“You think it’s perfectly simple to let Owen marry a girl we know nothing about?”

“No; but I don’t think it’s perfectly simple to prevent him.”

The shrewdness of the answer increased Darrow’s interest in Miss Painter. She had not hitherto struck him as being a person of much penetration, but he now felt sure that her gimlet gaze might bore to the heart of any practical problem.

Madame de Chantelle sighed out her recognition of the difficulty.

“I haven’t a word to say against Miss Viner; but she’s knocked about so, as it’s called, that she must have been mixed up with some rather dreadful people. If only Owen could be made to see that — if one could get at a few facts, I mean. She says, for instance, that she has a sister; but it seems she doesn’t even know her address!”

“If she does, she may not want to give it to you. I daresay the sister’s one of the dreadful people. I’ve no doubt that with a little time you could rake up dozens of them: have her ‘traced’, as they call it in detective stories. I don’t think you’d frighten Owen, but you might: it’s natural enough he should have been corrupted by those foreign ideas. You might even manage to part him from the girl; but you couldn’t keep him from being in love with her. I saw that when I looked them over last evening. I said to myself: ‘It’s a real old-fashioned American case, as sweet and sound as home-made bread.’ Well, if you take his loaf away from him, what are you going to feed him with instead? Which of your nasty Paris poisons do you think he’ll turn to? Supposing you succeed in keeping him out of a really bad mess — and, knowing the young man as I do, I rather think that, at this crisis, the only way to do it would be to marry him slap off to somebody else — well, then, who, may I ask, would you pick out? One of your sweet French ingenues, I suppose? With as much mind as a minnow and as much snap as a soft-boiled egg. You might hustle him into that kind of marriage; I daresay you could — but if I know Owen, the natural thing would happen before the first baby was weaned.”

“I don’t know why you insinuate such odious things against Owen!”

“Do you think it would be odious of him to return to his real love when he’d been forcibly parted from her? At any rate, it’s what your French friends do, every one of them! Only they don’t generally have the grace to go back to an old love; and I believe, upon my word, Owen would!”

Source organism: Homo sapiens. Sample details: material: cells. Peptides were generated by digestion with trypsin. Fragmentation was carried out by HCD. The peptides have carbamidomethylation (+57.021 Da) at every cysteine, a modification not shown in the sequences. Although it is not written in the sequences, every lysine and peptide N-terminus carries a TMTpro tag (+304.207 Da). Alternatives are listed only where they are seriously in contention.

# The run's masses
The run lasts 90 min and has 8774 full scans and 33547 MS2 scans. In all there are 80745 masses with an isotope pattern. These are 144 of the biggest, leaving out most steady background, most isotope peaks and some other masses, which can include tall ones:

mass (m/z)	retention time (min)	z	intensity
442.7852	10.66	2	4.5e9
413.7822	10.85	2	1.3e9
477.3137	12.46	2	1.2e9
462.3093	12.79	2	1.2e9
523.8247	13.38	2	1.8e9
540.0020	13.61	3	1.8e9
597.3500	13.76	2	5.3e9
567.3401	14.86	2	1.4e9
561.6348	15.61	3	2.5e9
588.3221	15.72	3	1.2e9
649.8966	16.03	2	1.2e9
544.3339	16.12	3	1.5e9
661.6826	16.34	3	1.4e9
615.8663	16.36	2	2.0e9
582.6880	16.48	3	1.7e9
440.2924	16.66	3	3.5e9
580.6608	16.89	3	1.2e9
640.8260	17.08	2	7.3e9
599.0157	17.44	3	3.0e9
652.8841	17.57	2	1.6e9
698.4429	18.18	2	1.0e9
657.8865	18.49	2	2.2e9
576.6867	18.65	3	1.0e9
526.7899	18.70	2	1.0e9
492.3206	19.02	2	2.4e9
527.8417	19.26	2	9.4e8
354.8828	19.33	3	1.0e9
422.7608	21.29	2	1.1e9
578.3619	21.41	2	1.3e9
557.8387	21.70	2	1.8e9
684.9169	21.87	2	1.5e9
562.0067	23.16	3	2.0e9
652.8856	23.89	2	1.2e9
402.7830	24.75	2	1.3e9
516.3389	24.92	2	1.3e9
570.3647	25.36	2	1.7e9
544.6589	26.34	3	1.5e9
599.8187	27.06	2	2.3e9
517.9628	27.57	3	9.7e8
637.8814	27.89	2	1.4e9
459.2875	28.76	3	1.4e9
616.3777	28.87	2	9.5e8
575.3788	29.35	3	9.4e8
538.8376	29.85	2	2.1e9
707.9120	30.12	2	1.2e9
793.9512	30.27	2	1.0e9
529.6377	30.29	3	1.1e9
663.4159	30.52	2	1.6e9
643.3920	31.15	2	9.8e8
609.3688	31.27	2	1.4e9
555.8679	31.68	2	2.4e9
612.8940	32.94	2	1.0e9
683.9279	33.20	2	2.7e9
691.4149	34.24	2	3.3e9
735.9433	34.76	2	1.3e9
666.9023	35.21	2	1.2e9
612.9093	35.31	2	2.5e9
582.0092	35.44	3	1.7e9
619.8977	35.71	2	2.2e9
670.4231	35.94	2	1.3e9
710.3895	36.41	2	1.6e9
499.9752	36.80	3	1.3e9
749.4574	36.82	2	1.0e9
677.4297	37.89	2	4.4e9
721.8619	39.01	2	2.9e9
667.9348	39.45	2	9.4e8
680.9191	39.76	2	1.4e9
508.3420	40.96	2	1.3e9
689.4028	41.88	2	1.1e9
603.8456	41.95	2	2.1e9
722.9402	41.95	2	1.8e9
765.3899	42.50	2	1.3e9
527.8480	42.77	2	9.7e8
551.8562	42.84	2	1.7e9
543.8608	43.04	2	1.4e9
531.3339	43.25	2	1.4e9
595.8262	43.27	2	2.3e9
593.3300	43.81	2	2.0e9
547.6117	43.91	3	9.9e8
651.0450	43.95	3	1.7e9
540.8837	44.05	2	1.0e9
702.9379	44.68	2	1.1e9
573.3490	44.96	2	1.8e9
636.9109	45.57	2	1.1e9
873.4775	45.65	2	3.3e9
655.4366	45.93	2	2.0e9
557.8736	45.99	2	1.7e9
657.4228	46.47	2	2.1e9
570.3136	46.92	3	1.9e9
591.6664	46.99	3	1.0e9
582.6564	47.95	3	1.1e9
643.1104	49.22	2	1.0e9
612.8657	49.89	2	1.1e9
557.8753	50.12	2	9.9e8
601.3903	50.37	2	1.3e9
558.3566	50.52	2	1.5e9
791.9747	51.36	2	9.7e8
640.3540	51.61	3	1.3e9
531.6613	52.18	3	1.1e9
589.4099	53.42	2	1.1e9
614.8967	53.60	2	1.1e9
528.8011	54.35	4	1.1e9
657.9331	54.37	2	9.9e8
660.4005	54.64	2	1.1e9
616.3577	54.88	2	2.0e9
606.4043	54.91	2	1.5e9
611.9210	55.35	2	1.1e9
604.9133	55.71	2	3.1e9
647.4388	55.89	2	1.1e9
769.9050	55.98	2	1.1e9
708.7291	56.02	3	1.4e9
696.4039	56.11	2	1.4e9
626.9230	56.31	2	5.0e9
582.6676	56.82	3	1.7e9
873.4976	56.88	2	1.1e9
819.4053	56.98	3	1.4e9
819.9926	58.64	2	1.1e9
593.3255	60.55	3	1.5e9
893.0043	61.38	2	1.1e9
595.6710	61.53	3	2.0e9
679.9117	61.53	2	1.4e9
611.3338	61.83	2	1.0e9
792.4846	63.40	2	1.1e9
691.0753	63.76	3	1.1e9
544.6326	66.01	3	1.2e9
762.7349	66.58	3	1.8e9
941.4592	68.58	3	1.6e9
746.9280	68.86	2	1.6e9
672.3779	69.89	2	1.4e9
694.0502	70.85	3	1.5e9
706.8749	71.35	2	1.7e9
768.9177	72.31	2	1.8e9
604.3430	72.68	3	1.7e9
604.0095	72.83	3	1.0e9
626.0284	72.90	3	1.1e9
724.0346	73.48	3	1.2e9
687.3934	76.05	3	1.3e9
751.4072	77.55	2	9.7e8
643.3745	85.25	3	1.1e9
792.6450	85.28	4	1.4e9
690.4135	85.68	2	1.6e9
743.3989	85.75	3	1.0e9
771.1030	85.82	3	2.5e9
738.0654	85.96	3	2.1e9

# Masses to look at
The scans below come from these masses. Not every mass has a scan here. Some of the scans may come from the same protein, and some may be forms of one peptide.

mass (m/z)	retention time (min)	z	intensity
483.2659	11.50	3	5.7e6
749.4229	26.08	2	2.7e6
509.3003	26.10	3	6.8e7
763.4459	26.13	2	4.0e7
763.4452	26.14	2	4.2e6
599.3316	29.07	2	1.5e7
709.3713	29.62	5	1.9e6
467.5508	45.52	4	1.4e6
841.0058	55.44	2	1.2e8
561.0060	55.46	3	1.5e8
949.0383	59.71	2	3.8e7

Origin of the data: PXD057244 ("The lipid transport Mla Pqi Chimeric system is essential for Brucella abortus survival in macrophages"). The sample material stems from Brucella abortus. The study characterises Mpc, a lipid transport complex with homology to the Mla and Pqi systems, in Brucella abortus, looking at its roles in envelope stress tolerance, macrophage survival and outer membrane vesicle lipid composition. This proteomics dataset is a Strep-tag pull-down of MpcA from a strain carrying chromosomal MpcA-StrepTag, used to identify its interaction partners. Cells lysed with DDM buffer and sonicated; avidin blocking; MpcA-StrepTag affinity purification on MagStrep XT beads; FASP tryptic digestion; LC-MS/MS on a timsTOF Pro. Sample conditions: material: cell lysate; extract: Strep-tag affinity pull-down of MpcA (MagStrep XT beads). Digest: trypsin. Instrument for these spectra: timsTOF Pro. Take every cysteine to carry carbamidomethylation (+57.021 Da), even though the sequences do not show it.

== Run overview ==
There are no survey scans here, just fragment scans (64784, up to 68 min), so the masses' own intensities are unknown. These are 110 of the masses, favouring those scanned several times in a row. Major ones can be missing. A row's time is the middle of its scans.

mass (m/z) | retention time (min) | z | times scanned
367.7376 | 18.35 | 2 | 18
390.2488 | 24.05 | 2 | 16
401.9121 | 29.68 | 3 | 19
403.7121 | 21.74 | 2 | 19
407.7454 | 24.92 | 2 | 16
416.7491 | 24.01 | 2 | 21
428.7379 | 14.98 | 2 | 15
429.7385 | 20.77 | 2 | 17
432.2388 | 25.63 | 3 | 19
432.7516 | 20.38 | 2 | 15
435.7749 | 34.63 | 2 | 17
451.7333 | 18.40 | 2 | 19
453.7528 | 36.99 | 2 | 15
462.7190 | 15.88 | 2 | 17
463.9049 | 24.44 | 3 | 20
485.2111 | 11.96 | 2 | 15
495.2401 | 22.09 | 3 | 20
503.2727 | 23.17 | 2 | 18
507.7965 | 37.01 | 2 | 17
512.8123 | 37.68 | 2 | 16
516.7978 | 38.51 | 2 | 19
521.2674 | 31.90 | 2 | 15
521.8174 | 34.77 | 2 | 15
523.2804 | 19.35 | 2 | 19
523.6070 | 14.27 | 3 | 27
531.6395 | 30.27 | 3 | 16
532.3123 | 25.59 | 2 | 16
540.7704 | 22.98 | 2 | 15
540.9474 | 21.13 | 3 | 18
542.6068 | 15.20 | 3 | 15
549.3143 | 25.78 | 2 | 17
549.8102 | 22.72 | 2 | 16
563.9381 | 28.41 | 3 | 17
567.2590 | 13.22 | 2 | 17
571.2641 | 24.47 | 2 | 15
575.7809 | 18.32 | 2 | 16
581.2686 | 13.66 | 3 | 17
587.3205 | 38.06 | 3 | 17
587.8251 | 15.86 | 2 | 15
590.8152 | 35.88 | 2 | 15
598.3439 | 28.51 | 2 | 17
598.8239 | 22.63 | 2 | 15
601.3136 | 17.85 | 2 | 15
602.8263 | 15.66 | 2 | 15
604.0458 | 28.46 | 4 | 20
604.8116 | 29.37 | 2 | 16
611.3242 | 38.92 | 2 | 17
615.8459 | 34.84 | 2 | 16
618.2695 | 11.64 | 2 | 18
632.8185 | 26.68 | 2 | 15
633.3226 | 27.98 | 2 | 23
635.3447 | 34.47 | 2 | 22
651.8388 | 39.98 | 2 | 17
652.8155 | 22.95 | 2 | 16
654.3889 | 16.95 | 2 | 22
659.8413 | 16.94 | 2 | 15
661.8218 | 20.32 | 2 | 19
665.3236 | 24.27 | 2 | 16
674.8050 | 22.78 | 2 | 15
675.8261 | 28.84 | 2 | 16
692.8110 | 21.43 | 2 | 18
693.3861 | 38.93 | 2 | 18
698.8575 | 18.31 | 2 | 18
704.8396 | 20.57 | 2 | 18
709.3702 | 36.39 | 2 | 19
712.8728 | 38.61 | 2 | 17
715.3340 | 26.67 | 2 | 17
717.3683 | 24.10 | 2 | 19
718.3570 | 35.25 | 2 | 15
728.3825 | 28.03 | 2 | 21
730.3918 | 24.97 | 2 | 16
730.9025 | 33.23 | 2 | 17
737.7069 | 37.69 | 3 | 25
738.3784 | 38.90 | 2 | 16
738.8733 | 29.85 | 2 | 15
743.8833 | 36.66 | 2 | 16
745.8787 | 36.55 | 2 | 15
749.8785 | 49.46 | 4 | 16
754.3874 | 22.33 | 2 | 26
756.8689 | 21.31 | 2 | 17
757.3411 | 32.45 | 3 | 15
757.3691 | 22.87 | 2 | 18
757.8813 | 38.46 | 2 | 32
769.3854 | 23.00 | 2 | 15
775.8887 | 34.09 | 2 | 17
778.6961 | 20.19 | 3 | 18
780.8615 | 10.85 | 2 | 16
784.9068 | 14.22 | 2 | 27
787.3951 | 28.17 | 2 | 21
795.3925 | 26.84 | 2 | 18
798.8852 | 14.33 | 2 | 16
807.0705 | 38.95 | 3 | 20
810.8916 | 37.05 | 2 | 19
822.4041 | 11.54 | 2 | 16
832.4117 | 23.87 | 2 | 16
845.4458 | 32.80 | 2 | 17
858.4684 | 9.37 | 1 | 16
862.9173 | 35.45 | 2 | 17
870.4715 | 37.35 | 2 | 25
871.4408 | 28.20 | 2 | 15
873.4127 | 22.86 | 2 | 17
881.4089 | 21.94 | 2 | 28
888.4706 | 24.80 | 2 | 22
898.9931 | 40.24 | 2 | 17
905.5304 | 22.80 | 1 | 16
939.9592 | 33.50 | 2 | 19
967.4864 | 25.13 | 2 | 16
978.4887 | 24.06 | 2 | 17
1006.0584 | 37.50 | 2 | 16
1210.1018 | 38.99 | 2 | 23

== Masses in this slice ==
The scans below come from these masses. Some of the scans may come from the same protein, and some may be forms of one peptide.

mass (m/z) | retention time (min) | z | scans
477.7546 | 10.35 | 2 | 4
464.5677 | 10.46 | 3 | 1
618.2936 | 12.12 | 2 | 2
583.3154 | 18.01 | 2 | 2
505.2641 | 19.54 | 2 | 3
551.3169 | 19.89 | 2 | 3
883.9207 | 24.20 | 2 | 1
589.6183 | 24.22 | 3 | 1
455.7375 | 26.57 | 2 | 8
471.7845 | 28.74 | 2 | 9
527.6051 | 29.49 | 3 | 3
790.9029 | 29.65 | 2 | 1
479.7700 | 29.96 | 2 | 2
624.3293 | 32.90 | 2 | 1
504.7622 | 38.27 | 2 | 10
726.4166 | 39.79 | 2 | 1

Madame de Chantelle looked at her with a mixture of awe and exultation. “Of course you realize, Adelaide, that in suggesting this you’re insinuating the most shocking things against Miss Viner?”

“When I say that if you part two young things who are dying to be happy in the lawful way it’s ten to one they’ll come together in an unlawful one? I’m insinuating shocking things against YOU, Lucretia Mary, in suggesting for a moment that you’ll care to assume such a responsibility before your Maker. And you wouldn’t, if you talked things straight out with him, instead of merely sending him messages through a miserable sinner like yourself!”

Darrow expected this assault on her adopted creed to provoke in Madame de Chantelle an explosion of pious indignation; but to his surprise she merely murmured: “I don’t know what Mr. Darrow’ll think of you!”

“Mr. Darrow probably knows his Bible as well as I do,” Miss Painter calmly rejoined; adding a moment later, without the least perceptible change of voice or expression: “I suppose you’ve heard that Gisele de Folembray’s husband accuses her of being mixed up with the Duc d’Arcachon in that business of trying to sell a lot of imitation pearls to Mrs. Homer Pond, the Chicago woman the Duke’s engaged to? It seems the jeweller says Gisele brought Mrs. Pond there, and got twenty-five per cent — which of course she passed on to d’Arcachon. The poor old Duchess is in a fearful state — so afraid her son’ll lose Mrs. Pond! When I think that Gisele is old Bradford Wagstaff’s grand-daughter, I’m thankful he’s safe in Mount Auburn!”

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Last updated Tuesday, March 4, 2014 at 12:30